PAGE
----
The World Cup really is different from any other tournament, because everybody knows it's the greatest competition in football. That's why everybody is so anxious to play in one someday. When you get there, you can see just how special it is from the moment you take to the field. To experience the emotion of wearing your country's colours in the biggest competition of them all, knowing that the whole world has stopped what it's doing to watch the game. There's no doubt that it feels completely different from any other competition.

The team appeared to grow stronger after each victory. What were things like behind the scenes?
Every moment was wonderful because we knew exactly what our objectives were. There were a lot of young players taking part for the first time, and others for whom it was their third or fourth World Cup. They knew what it would be like. Our eagerness and motivation combined well with their experience, and that's why we all had such a good relationship. Whenever we were together, we kidded around a lot and tried to learn more about our opponents. Every moment we spent there was fantastic.

Which game do you remember most from the 2002 FIFA World Cup?
Every game was remarkable. During a World Cup there's no way you can say that one game is better than another. But the World Cup Final is always the biggest game. There was also the match against England, which was full of incident. Those were the two most memorable games.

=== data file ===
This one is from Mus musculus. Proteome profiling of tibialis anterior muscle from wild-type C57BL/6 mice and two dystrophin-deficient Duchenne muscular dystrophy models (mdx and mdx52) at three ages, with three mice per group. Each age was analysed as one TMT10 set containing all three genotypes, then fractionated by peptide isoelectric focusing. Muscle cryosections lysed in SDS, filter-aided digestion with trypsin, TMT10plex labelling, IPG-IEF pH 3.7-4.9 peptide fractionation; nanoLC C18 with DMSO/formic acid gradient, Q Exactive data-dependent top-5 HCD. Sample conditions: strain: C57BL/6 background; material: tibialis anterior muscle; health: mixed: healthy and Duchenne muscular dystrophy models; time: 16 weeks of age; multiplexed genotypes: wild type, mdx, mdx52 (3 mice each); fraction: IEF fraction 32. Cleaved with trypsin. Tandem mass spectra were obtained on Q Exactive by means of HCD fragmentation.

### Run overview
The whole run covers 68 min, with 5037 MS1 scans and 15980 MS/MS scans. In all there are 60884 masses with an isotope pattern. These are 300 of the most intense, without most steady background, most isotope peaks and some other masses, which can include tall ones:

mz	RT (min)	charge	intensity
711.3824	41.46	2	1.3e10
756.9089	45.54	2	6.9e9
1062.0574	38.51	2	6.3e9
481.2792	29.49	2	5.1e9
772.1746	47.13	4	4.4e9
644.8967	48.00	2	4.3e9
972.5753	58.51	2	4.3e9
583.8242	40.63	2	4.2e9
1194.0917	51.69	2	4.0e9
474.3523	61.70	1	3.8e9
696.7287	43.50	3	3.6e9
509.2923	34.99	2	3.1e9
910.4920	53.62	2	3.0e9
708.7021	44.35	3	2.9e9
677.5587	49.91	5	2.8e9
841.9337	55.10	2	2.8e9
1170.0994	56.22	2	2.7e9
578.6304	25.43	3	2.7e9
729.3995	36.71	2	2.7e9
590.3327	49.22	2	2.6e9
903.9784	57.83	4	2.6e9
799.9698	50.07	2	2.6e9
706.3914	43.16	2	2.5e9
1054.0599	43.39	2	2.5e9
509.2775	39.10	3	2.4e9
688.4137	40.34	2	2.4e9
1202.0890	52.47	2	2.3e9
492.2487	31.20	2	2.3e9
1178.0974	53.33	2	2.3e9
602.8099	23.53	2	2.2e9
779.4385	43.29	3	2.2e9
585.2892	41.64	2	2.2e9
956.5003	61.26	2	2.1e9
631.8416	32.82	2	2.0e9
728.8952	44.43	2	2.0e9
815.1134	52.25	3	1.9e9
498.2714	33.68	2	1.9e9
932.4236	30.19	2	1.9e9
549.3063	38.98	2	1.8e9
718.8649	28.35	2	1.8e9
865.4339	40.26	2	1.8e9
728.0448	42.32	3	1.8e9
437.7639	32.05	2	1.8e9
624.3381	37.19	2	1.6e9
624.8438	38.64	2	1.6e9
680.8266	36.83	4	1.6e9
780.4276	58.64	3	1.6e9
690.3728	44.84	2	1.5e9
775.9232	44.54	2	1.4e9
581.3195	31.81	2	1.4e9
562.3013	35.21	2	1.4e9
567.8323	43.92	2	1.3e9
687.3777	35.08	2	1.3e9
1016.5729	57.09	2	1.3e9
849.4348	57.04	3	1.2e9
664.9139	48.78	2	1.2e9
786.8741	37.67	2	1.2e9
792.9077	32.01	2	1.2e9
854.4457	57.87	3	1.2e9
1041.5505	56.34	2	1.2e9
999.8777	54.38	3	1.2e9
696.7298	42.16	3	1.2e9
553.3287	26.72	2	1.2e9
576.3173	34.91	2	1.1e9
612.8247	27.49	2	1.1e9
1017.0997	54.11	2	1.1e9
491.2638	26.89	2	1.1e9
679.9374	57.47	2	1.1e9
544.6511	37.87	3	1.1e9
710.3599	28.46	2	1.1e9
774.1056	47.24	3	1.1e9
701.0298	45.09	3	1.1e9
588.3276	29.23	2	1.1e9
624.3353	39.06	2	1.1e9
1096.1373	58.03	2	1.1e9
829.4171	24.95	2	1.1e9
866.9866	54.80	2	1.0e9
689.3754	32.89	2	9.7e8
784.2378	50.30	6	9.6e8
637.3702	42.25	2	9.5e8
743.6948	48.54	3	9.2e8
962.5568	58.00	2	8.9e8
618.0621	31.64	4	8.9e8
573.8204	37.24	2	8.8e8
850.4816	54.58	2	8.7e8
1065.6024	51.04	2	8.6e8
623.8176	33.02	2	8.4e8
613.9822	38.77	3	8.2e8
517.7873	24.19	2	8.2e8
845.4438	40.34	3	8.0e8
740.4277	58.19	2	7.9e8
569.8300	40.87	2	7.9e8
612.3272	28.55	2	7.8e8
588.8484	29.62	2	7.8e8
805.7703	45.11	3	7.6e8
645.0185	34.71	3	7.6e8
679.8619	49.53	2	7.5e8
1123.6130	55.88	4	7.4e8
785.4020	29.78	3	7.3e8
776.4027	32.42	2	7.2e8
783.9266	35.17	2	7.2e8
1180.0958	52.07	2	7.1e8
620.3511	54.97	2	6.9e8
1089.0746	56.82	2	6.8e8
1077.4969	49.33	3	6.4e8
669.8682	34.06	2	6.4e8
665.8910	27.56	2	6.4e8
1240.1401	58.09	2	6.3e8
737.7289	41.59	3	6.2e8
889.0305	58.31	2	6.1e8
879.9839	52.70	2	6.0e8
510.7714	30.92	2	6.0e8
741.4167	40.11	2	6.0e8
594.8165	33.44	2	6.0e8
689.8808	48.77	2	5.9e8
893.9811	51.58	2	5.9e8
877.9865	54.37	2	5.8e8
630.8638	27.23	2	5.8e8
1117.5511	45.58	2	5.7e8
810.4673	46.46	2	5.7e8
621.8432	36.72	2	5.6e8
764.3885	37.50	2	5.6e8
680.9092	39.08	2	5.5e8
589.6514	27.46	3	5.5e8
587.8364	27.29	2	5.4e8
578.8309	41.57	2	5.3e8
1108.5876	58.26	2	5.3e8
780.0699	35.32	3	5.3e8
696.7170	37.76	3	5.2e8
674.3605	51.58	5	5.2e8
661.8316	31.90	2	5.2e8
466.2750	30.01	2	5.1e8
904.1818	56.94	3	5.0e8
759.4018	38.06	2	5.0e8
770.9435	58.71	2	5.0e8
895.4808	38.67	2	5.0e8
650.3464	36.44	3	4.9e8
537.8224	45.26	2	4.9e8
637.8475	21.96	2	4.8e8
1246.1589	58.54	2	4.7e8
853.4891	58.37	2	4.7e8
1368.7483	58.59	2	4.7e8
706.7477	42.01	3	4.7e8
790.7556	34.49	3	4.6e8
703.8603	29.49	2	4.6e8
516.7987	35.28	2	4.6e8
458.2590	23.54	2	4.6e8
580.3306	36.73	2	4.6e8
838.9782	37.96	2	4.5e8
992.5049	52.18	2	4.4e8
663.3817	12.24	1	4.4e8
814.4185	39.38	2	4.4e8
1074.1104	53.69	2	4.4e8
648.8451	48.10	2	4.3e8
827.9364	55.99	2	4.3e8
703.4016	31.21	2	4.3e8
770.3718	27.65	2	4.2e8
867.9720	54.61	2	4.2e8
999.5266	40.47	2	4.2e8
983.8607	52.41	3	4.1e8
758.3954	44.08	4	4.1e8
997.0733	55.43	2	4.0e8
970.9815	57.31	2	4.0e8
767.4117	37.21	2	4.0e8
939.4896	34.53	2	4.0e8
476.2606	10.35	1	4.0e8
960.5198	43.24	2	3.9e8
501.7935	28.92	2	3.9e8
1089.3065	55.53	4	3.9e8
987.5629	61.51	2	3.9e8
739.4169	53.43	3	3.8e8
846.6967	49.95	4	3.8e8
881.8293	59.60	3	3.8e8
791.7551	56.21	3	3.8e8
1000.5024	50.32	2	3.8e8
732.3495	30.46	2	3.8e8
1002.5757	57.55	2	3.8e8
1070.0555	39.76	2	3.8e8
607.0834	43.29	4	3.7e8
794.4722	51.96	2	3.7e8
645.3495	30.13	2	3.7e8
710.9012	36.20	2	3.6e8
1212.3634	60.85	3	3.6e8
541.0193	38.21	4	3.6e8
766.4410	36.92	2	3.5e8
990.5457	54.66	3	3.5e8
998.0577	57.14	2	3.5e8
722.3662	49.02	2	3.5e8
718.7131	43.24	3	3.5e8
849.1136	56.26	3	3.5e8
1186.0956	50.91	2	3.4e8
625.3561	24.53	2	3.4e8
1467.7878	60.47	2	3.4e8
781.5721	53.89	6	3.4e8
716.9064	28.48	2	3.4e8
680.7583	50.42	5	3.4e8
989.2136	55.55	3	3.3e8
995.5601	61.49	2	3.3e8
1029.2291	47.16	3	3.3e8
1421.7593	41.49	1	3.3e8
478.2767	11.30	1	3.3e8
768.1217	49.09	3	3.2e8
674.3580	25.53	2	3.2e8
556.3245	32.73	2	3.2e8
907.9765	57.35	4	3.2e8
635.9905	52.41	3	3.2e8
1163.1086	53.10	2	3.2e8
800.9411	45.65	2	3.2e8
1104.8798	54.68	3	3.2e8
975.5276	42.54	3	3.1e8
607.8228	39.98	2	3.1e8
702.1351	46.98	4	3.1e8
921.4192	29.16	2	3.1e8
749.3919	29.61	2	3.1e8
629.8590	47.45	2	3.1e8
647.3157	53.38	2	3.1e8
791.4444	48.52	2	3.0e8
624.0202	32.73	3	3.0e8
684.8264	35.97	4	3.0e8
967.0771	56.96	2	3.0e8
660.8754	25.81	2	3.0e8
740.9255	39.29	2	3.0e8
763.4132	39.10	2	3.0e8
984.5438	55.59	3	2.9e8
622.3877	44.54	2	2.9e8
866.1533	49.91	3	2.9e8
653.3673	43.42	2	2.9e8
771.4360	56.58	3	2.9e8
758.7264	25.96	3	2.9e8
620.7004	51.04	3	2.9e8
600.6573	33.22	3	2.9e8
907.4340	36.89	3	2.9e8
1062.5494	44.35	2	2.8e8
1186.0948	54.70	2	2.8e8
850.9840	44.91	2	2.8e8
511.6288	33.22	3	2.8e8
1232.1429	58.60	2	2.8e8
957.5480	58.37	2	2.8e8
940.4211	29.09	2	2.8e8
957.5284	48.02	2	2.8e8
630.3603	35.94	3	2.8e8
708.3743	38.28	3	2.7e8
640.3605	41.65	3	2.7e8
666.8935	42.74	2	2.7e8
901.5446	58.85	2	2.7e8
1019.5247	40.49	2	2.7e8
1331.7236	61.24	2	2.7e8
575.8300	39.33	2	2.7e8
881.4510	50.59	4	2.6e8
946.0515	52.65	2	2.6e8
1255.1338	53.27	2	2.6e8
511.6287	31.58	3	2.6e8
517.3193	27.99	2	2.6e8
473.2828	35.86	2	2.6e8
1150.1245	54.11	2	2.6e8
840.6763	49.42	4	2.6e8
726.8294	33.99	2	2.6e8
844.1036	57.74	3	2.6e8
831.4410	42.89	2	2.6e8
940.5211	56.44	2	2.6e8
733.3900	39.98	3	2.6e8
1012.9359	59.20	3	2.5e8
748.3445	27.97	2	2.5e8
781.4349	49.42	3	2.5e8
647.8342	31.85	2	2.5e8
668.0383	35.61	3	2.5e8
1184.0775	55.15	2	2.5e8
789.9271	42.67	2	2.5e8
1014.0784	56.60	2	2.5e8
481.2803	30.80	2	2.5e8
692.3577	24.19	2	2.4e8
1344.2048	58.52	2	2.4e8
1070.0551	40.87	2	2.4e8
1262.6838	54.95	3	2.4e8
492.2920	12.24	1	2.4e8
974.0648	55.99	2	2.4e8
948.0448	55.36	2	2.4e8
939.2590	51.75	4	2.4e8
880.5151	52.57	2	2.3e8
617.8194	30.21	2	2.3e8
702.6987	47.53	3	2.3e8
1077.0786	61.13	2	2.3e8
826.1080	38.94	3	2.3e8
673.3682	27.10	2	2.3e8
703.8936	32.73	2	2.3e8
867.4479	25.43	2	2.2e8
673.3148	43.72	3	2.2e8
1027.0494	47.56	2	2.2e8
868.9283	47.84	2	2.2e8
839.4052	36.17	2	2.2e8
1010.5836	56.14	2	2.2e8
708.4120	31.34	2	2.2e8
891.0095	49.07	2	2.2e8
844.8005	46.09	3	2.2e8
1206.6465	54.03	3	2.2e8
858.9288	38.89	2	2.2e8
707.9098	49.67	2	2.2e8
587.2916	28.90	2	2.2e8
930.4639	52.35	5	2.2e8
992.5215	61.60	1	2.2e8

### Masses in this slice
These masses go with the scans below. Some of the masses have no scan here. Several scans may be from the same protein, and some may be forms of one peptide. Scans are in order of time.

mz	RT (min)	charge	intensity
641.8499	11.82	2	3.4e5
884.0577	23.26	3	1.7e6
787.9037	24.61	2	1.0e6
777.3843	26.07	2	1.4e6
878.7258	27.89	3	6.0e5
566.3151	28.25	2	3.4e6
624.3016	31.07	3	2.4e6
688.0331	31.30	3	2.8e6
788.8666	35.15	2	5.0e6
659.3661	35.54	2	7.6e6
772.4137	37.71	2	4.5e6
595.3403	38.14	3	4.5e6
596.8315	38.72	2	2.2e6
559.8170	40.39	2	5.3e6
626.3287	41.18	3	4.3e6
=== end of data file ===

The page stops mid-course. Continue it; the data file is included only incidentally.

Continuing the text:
Let's talk a little bit about the game against England. Before taking that famous free kick, did anybody give you any advice?
Well, a foul was awarded a long way from goal, and Cafu told me to try and hit it straight in because the keeper was off his line. So I shot and the ball went in. Not exactly where I wanted it go but I still ended up scoring.

Not long after scoring that goal, you were given a straight red card for a tackle on Danny Mills. How did it feel to go from hero to villain within such a short space of time?
It was a very tough transition because, at that point in the game, I was determined to do everything I could to help the team. It was a stupid incident, since I wasn't even on a yellow card and suddenly I was sent off. I went into a state of semi-shock, because I didn't expect that to happen.

You missed the semi-final through suspension and came back into the side for the Final. As the team took to the field, and in the opening minutes of the game, did you discuss how you were going to line up?